Lack of government funds could force the Ministry of Displacement and Migration to postpone until 2010 some housing projects designed to ease internal displacement, an official told IRIN on 4 January.
"We asked for 40 billion Iraqi dinars [US$34.2 million] for the ministry's  investment budget but we were told that only eight billion [$6.85 million] could be allocated. This could prevent us from achieving our goals for this year," said Ali Shaalan, head of the Ministry's planning directorate.
"A top priority is to buy land for housing projects. We have already finished feasibility studies and designs for some of them, and we laid the cornerstone of one of them last March in the southern province of Mayssan," Shaalan told IRIN. Mayssan is about 350km south of Baghdad.
Shaalan said other projects, such as one planned in Basra Province, could be postponed until 2010 "if there are insufficient allocations this year".
In November 2008 the government cut $13 billion from its draft budget in light of falling oil prices (now down to around $47 a barrel from a summer peak of $147). The government may have to revise its budget for a third time, as the second draft was based on an assumed oil price of $62 a barrel.
In February 2008 the ministry unveiled ambitious plans to build an unspecified number of residential compounds nationwide. Each compound would have 50 buildings and each building six apartments - allowing some 300 families to buy a unit.
Schools, markets, mosques, electricity and water plants, health centres, police stations and other facilities were to have been built on each compound, but these plans are now on hold.
Shaalan said the ministry had a five-year plan, which it still hoped to implement, in which some 514 billion dinars (US$439.32 million) would be invested. Mayssan compound will cost $5 million and will be built on 8.09 hectares. The Mayssan project has started, but it is now not sure when it will be completed.
He said no project was designed to change the demography of a province. Accommodation would be provided to both those who became internally displaced persons (IDPs) after 2003 and to expatriates willing to return.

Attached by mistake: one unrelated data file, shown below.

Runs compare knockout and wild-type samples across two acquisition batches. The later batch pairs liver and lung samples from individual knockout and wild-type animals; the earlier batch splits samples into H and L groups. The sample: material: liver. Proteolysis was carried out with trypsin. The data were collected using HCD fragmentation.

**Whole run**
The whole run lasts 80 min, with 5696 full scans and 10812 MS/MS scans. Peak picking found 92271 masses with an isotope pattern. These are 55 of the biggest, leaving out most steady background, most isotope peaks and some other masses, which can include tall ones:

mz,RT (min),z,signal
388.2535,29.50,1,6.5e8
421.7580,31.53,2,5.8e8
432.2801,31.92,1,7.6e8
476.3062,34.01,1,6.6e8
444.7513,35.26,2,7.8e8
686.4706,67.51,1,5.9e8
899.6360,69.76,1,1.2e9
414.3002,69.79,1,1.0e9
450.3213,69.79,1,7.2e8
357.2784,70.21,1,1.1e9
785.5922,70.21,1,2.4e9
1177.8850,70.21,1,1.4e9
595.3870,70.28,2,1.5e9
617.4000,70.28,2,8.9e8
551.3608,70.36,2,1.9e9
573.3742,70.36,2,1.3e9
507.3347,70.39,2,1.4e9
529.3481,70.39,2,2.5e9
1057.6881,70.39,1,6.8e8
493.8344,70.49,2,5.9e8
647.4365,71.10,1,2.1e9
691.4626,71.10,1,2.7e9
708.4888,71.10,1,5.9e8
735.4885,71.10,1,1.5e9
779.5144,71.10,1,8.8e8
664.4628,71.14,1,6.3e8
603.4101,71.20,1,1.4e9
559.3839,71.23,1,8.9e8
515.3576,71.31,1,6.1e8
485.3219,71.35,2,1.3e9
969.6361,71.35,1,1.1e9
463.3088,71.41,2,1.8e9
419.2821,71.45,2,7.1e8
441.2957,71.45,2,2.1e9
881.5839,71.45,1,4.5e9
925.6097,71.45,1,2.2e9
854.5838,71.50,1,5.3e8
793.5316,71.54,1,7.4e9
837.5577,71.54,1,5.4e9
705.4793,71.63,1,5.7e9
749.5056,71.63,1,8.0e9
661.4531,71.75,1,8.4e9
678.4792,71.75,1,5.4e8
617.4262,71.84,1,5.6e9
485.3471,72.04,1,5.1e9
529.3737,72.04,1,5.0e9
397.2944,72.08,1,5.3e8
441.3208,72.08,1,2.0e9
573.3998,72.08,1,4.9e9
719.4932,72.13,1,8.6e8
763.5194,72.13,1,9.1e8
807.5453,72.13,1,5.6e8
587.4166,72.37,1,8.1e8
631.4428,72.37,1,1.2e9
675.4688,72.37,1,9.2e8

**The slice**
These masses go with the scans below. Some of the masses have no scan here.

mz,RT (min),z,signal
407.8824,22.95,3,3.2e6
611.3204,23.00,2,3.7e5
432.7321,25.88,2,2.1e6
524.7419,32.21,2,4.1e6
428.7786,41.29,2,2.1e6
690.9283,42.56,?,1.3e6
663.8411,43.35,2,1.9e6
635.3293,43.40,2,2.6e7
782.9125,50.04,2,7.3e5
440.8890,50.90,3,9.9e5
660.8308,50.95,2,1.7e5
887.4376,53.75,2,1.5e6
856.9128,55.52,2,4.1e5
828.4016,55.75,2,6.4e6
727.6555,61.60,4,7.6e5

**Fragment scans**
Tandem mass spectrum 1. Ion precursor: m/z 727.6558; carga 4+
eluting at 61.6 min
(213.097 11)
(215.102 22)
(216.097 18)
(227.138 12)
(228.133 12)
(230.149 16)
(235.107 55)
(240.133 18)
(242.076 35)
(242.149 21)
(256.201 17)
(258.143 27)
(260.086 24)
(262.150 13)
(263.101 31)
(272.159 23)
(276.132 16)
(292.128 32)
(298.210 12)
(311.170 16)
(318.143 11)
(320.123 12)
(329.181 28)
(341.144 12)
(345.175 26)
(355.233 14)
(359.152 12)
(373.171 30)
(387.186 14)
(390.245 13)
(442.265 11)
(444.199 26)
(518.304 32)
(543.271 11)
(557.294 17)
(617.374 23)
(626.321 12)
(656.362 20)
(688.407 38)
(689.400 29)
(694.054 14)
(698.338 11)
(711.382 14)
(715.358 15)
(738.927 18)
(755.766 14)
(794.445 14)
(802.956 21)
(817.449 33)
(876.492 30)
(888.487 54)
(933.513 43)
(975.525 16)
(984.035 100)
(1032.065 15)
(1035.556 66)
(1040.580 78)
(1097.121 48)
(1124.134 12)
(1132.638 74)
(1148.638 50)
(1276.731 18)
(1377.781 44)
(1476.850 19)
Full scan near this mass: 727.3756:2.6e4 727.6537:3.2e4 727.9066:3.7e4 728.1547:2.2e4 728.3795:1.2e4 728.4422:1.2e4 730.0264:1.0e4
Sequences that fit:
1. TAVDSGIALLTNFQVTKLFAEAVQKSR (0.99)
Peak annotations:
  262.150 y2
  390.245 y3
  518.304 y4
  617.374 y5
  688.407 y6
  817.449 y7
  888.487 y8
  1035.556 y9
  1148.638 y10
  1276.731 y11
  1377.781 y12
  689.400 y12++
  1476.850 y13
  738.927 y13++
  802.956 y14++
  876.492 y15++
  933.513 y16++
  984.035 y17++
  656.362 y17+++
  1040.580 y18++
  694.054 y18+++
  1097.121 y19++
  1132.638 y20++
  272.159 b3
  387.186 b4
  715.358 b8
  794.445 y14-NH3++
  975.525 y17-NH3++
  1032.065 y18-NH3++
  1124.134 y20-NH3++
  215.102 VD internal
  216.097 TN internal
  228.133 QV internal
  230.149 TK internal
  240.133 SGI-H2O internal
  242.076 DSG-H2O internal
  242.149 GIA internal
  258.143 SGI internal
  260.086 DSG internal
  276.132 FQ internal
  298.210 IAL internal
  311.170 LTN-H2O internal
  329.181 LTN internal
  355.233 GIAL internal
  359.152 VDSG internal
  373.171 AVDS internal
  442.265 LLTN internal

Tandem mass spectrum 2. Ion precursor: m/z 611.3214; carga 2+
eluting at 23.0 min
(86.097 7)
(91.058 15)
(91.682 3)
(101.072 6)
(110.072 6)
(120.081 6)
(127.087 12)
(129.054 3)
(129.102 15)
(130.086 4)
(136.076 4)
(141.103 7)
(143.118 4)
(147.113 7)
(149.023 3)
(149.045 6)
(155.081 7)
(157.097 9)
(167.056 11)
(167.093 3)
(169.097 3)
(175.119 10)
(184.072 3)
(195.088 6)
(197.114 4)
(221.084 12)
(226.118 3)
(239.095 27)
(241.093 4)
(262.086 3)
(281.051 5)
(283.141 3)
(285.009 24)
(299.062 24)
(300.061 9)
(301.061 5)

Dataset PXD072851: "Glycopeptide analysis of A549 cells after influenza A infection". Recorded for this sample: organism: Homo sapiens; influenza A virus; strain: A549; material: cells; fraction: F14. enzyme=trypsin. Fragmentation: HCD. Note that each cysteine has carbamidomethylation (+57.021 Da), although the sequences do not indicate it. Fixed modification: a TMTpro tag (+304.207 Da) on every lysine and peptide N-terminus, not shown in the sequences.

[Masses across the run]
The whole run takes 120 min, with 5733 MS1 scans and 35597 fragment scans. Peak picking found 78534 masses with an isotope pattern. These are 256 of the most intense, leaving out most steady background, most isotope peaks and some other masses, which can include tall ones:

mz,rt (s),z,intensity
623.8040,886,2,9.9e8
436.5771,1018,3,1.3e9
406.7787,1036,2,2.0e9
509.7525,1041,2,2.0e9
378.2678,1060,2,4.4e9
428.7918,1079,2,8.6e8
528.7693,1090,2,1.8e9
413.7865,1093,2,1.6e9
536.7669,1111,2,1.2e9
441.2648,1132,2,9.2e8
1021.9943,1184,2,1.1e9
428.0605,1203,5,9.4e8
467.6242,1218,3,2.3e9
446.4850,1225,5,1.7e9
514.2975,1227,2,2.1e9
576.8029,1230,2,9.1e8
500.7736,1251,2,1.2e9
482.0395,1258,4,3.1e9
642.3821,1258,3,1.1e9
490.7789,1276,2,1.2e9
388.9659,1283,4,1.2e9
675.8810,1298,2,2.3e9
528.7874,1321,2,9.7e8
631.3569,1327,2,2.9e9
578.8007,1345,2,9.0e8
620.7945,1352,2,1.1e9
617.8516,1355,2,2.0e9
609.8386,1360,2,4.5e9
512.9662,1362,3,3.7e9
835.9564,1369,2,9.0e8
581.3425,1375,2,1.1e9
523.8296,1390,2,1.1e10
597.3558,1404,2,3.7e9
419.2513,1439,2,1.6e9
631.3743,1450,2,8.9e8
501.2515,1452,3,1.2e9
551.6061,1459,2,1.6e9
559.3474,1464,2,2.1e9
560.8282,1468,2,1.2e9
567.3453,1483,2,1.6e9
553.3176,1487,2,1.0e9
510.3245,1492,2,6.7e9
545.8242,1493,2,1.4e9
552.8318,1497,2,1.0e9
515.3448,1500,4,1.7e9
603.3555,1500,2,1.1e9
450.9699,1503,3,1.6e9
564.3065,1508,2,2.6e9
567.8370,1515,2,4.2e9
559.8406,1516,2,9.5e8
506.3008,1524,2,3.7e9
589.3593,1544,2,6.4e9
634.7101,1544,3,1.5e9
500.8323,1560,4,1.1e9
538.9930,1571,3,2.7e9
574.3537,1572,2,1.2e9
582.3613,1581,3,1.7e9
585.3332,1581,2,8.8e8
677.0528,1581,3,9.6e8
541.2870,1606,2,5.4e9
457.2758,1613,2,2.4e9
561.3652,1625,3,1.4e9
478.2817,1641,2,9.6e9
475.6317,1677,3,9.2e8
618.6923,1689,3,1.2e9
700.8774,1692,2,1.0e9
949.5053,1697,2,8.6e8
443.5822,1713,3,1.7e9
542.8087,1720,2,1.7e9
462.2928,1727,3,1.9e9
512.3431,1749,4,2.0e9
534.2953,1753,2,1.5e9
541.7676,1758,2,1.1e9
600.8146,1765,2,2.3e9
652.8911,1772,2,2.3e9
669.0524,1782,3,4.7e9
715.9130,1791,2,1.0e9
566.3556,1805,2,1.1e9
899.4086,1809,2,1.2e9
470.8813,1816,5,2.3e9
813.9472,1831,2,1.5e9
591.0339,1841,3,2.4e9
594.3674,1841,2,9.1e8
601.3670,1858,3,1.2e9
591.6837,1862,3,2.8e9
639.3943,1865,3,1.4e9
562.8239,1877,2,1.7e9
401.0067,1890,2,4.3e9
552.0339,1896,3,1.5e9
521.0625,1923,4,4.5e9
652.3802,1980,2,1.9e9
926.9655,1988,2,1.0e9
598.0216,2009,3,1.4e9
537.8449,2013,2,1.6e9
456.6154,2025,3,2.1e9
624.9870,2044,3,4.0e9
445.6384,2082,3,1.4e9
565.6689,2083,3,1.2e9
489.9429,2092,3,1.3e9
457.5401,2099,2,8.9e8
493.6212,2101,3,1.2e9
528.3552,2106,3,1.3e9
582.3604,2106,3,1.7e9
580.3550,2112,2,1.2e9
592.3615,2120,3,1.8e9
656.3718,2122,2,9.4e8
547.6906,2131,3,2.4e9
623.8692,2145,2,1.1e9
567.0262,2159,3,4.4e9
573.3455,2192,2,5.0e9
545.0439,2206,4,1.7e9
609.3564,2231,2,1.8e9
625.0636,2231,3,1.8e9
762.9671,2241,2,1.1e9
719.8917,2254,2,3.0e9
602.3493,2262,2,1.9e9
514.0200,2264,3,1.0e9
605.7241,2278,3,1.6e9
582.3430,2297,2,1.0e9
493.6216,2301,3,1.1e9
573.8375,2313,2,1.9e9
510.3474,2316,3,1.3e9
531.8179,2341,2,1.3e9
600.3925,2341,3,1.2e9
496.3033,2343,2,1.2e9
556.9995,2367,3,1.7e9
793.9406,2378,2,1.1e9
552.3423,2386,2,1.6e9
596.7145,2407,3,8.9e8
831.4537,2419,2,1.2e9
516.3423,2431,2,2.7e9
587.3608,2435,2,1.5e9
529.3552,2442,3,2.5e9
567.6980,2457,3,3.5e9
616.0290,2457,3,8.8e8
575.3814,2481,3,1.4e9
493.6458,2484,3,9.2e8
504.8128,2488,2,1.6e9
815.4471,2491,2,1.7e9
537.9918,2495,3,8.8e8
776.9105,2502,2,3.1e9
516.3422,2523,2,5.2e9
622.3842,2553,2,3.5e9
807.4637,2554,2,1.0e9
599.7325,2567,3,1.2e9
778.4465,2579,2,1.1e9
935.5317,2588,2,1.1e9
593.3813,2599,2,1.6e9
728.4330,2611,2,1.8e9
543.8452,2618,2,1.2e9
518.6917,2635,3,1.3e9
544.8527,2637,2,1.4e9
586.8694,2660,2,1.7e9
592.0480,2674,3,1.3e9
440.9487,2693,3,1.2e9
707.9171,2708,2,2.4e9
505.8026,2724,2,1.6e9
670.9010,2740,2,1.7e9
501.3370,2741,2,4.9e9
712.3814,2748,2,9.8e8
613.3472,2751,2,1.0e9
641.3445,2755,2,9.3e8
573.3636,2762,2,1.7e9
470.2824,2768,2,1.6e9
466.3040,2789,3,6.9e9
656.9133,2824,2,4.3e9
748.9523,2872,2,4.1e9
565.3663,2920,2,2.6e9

Private sector to the rescue?
|In February 2008 the ministry unveiled plans to build residential compounds nationwide, which would include facilities like schools, markets, etc|
Hamid Hassan Nadhum, an independent Baghdad-based economic analyst has blamed the government for not heeding calls for more investment in infrastructure.
"The government shrugged off calls that it should make use of international financial aid and record oil prices to pump money into housing and infrastructure projects. Instead it offered financial aid with no long-term plans," Nadhum said.
"Now, I think the best way forward is to get local or foreign investors involved," he said.
The budget cutbacks, and subsequent postponement of some projects, disappointed Adel Hamza Salih al-Amiri, a 55-year-old father of four who is an IDP in a camp. He was dreaming of having an apartment thanks to one of the government housing projects.
"We were dreaming of having a roof over our heads but now we realise we are still years away from achieving this dream," Al-Amiri said.
Iraq has been facing an accommodation and displacement crisis for nearly 25 years as a result of the 1980-88 Iraq-Iran war, the first Gulf War following Iraq's invasion of Kuwait in 1991 and the 2003 US-led invasion of Iraq.
According to the UN Refugee Agency (UNHCR), over 4.2 million Iraqis have left their homes, many in dire need of humanitarian care. Of these, some 2.2 million Iraqis are displaced internally, while some two million are in neighbouring countries, mainly Syria and Jordan.